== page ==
Julia Meadows (Keri Russell) left Cispus Falls, Oregon, to get away from an abusive father, but has always felt guilty about leaving her younger brother Paul (Jesse Plemons) behind.  Now, having struggled with alcoholism, she’s returned, living with her brother, now the town’s sheriff, in their childhood home.  But in her new teaching position, she’s troubled by the listless kids she tries to engage in class, especially one boy, the small and bullied Lucas Weaver (Jeremy T. Thomas).  She recognizes signs of abuse in the story he writes about three bears and finds disturbing drawings in his desk of a horrific creature bearing huge “Antlers.”

Laura's Review: C+

Cowriter (with Henry Chaisson and Nick Antosca, adapting his short story 'The Quiet Boy')/director Scott Cooper ("Out of the Furnace," "Black Mass") makes a strong statement connecting industrial pollution not only to the destruction of the environment, but humanity itself, depressed areas fomenting addiction and abuse, but he’s muddled the Native American mythology he frames his thesis on.  “Antlers” is very effective condemning a society that leaves broken lives in the wake of abandoned mines and deforestation, but is too arbitrary when it comes to its monstrous payback.

A prologue establishes that Frank Weaver (Scott Haze, "Old Henry") is running a meth lab with a buddy in an abandoned mine, leaving his young son Aiden (Sawyer Jones) outside in his pickup.  Frank hears an ominous noise and finds a shaft full of what we later learn are hanging medicine bags when something very large top heavy with antlers attacks.             

In her classroom, Julia is trying to get her young students to engage in a fun class on fables and myths.  Only one student ever raises her hand.  After taking note of Lucas, she tries to draw him out over ice cream after school, but when she cuts too close, he’s scared off, telling her not to follow him anymore.  We are made privy to his circumstances, watching him kill small animals or gather up roadkill to feed his father and younger brother in the attic his father bolted locks on before securing himself inside.  To the consternation of her brother, Julia visits the rundown home, finds its door open, but flees when she hears animalistic noises coming from within.  She brings her concerns to Principal Booth (Amy Madigan).  Both authorities seem ineffective, but Ellen Booth surprises us by visiting the Weaver house.  She too goes inside, only to be reported missing.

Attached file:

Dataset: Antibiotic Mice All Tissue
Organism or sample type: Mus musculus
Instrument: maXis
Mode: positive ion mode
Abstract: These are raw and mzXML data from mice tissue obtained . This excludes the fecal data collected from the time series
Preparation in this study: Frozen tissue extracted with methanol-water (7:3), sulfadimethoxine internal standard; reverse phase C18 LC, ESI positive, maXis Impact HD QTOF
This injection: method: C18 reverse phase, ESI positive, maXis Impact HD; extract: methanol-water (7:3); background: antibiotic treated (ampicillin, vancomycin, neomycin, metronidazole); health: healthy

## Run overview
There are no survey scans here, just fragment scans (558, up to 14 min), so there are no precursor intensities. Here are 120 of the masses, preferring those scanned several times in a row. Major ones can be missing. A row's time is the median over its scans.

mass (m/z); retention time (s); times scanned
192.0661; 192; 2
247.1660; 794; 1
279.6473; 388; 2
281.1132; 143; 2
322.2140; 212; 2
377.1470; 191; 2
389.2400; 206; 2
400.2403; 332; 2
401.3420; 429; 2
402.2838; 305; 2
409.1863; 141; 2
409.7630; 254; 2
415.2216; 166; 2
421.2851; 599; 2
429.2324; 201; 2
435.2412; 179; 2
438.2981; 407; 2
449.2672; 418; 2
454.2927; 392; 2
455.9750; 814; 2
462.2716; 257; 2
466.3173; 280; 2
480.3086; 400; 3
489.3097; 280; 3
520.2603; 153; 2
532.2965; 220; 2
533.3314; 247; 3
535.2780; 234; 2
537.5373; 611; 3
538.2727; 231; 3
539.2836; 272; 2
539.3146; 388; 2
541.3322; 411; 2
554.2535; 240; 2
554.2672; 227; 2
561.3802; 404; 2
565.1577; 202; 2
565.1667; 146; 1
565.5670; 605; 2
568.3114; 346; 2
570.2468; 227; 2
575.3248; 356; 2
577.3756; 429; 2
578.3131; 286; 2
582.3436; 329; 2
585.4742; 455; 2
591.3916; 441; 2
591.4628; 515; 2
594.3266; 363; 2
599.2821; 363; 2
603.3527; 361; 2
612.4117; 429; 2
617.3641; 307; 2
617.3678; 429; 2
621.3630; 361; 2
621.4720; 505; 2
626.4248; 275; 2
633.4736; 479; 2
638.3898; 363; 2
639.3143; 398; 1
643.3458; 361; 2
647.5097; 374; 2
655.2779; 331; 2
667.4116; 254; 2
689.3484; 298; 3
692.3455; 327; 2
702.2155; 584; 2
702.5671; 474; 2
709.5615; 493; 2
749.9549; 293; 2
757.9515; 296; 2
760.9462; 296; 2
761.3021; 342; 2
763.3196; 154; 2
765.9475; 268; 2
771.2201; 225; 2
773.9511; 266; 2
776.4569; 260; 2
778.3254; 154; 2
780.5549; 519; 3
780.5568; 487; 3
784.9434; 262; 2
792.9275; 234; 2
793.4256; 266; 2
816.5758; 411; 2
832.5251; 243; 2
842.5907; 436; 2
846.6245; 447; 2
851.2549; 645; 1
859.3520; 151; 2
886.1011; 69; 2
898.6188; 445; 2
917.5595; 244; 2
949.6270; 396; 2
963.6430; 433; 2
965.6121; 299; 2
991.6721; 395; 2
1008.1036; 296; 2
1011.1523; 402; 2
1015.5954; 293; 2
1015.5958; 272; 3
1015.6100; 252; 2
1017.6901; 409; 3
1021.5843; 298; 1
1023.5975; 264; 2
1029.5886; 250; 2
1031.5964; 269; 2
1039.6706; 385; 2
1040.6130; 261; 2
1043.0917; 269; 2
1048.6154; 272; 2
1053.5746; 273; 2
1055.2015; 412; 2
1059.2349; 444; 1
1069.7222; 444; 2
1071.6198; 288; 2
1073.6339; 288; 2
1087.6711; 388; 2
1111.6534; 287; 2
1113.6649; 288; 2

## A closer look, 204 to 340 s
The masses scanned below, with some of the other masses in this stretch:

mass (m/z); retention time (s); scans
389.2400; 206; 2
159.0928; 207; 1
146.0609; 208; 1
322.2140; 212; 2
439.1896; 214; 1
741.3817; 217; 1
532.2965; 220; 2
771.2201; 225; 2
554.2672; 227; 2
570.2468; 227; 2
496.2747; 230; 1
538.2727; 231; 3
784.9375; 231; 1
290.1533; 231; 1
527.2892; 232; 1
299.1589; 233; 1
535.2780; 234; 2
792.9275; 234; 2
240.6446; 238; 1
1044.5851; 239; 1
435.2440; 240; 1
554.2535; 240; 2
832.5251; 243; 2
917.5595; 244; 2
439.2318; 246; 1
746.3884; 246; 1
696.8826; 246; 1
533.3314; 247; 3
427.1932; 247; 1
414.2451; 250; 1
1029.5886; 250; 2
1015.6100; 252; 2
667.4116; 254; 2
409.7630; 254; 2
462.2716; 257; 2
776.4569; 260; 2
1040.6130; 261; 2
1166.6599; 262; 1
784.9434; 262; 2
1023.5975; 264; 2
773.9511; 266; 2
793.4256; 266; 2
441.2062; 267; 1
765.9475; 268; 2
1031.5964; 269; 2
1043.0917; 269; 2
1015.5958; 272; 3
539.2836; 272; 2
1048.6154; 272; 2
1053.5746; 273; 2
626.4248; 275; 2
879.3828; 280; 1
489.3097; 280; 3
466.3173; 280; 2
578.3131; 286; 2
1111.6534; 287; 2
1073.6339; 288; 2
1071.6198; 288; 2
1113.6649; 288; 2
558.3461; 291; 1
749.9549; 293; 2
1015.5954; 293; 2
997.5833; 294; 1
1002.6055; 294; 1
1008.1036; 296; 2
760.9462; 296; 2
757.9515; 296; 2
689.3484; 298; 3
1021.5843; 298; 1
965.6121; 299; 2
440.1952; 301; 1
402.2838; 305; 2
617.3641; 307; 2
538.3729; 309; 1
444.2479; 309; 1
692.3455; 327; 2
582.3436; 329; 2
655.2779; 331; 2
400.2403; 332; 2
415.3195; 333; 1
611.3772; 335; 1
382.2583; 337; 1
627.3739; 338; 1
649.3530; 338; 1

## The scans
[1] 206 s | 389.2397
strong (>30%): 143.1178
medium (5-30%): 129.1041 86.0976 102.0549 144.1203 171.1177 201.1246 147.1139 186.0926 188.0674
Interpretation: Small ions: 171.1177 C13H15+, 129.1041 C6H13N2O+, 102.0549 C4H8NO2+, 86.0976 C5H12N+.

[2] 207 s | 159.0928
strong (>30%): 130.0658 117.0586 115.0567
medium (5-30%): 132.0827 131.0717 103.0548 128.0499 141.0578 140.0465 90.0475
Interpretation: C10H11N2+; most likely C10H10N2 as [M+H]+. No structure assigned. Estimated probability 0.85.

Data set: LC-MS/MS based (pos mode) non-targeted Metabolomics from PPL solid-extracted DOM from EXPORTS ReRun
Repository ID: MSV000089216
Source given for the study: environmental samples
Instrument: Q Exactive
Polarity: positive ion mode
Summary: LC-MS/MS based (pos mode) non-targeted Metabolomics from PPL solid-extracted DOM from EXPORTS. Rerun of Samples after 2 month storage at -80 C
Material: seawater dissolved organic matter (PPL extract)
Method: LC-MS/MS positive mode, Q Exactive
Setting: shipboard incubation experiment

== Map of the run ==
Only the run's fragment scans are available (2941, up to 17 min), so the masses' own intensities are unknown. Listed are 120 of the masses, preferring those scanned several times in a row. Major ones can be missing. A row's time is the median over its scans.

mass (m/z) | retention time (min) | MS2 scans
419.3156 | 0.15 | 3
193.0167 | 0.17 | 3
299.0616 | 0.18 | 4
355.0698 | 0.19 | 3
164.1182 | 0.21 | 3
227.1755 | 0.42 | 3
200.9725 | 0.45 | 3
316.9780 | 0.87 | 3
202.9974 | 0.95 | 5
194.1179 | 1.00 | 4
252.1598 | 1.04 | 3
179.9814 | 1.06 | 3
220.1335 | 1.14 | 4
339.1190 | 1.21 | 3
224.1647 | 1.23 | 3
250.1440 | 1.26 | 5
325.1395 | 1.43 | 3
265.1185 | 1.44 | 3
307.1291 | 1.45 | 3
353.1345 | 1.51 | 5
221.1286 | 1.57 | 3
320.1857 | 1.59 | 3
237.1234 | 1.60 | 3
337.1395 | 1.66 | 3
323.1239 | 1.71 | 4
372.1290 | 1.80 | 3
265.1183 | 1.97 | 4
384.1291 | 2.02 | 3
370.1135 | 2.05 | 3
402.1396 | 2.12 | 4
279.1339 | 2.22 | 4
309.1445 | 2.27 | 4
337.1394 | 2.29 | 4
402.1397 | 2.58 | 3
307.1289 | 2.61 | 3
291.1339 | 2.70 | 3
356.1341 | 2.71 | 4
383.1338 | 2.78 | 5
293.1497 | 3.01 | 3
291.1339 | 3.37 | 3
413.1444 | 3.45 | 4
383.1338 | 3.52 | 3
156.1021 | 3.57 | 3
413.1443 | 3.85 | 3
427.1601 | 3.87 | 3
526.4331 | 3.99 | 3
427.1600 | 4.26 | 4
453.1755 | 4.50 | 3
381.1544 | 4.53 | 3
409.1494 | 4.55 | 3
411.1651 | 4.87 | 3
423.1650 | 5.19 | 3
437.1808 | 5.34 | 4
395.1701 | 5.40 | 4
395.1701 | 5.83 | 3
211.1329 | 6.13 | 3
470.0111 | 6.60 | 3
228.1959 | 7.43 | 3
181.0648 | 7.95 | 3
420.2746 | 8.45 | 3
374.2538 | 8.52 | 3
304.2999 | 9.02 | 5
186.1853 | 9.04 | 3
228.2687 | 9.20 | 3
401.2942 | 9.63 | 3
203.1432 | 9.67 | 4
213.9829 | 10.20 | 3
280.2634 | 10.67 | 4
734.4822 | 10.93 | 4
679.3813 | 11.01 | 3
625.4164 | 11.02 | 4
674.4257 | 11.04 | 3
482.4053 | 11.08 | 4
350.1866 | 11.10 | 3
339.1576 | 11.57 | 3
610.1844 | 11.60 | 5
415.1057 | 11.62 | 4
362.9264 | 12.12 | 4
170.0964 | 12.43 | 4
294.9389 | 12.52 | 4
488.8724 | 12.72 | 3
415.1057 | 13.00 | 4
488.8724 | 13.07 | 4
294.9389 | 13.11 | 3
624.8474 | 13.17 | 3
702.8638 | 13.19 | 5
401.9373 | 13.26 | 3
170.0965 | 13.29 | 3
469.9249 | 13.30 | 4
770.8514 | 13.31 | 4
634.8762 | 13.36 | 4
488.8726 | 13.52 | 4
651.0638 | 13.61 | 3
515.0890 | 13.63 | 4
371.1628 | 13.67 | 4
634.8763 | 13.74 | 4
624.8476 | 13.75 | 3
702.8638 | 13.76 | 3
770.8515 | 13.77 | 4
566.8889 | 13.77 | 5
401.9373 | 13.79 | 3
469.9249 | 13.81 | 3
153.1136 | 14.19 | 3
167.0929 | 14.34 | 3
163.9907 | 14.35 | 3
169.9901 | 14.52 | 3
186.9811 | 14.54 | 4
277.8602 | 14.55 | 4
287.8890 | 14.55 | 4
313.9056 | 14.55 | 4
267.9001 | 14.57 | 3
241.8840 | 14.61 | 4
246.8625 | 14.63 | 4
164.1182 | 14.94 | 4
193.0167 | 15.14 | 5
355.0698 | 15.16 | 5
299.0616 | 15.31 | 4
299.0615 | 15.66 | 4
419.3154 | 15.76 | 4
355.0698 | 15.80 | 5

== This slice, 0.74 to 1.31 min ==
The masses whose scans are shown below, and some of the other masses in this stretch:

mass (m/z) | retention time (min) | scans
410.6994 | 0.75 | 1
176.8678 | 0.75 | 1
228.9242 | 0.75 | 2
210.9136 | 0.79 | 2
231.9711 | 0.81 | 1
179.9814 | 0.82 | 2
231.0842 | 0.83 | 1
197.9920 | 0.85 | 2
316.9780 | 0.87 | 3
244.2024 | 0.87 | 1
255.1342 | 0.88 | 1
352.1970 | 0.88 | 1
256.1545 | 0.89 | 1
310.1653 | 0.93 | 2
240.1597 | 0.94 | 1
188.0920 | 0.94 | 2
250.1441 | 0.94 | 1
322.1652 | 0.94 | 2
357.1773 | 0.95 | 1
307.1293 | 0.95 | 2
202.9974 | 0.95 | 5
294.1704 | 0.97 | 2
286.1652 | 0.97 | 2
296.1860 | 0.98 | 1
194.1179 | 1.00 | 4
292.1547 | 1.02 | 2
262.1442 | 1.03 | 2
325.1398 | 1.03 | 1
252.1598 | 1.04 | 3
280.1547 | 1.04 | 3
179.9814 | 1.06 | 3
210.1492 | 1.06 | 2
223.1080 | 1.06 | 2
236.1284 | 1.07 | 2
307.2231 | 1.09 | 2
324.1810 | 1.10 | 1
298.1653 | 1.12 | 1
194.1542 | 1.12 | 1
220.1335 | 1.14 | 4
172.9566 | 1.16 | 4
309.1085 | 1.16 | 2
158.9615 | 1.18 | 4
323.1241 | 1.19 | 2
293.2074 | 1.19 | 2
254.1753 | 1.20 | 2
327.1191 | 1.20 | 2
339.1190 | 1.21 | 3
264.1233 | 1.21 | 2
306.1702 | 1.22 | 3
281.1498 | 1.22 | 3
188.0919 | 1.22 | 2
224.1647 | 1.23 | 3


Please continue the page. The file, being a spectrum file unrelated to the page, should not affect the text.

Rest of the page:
The town’s former sheriff, Warren Stokes (Graham Greene), finds a horrifically mutilated body in the woods along with what appears to be a piece of an antler (it is he who explains the myth of the Wendigo to Paul and Julia).  A shocked coroner believes he’s found human teeth marks.  Soon after Julia finds Ellen’s car parked outside the Weaver house, she’s taken custody of Lucas over Paul’s objections.

Cooper’s production is mournful, the beauty of the Pacific Northwest marred by a depressed economy.   You can feel a chill in the air.  And while the Meadows homestead is homey, it holds horrific memories for Julia, flashbacks explaining her longing looks at the liquor in the local convenience store.  Russell’s performance is strong, her look haunted, her concern for the waifish Lucas paramount.  The usually dependable Plemons leaves us guessing as to Paul’s feelings just as we’re left wondering why he appears so overwhelmed by his job.  Cooper does conjure up some tense and creepy moments as the Wendigo gathers force, but this adaptation of Antosca’s short story betrays it, this spirit not only wandering, but too indiscriminate looking for a new host.  That flaw unduly infects the film’s conclusion, rendering it a sequelitis cliché.

Searchlight releases "Antlers" in theaters on 10/29/21.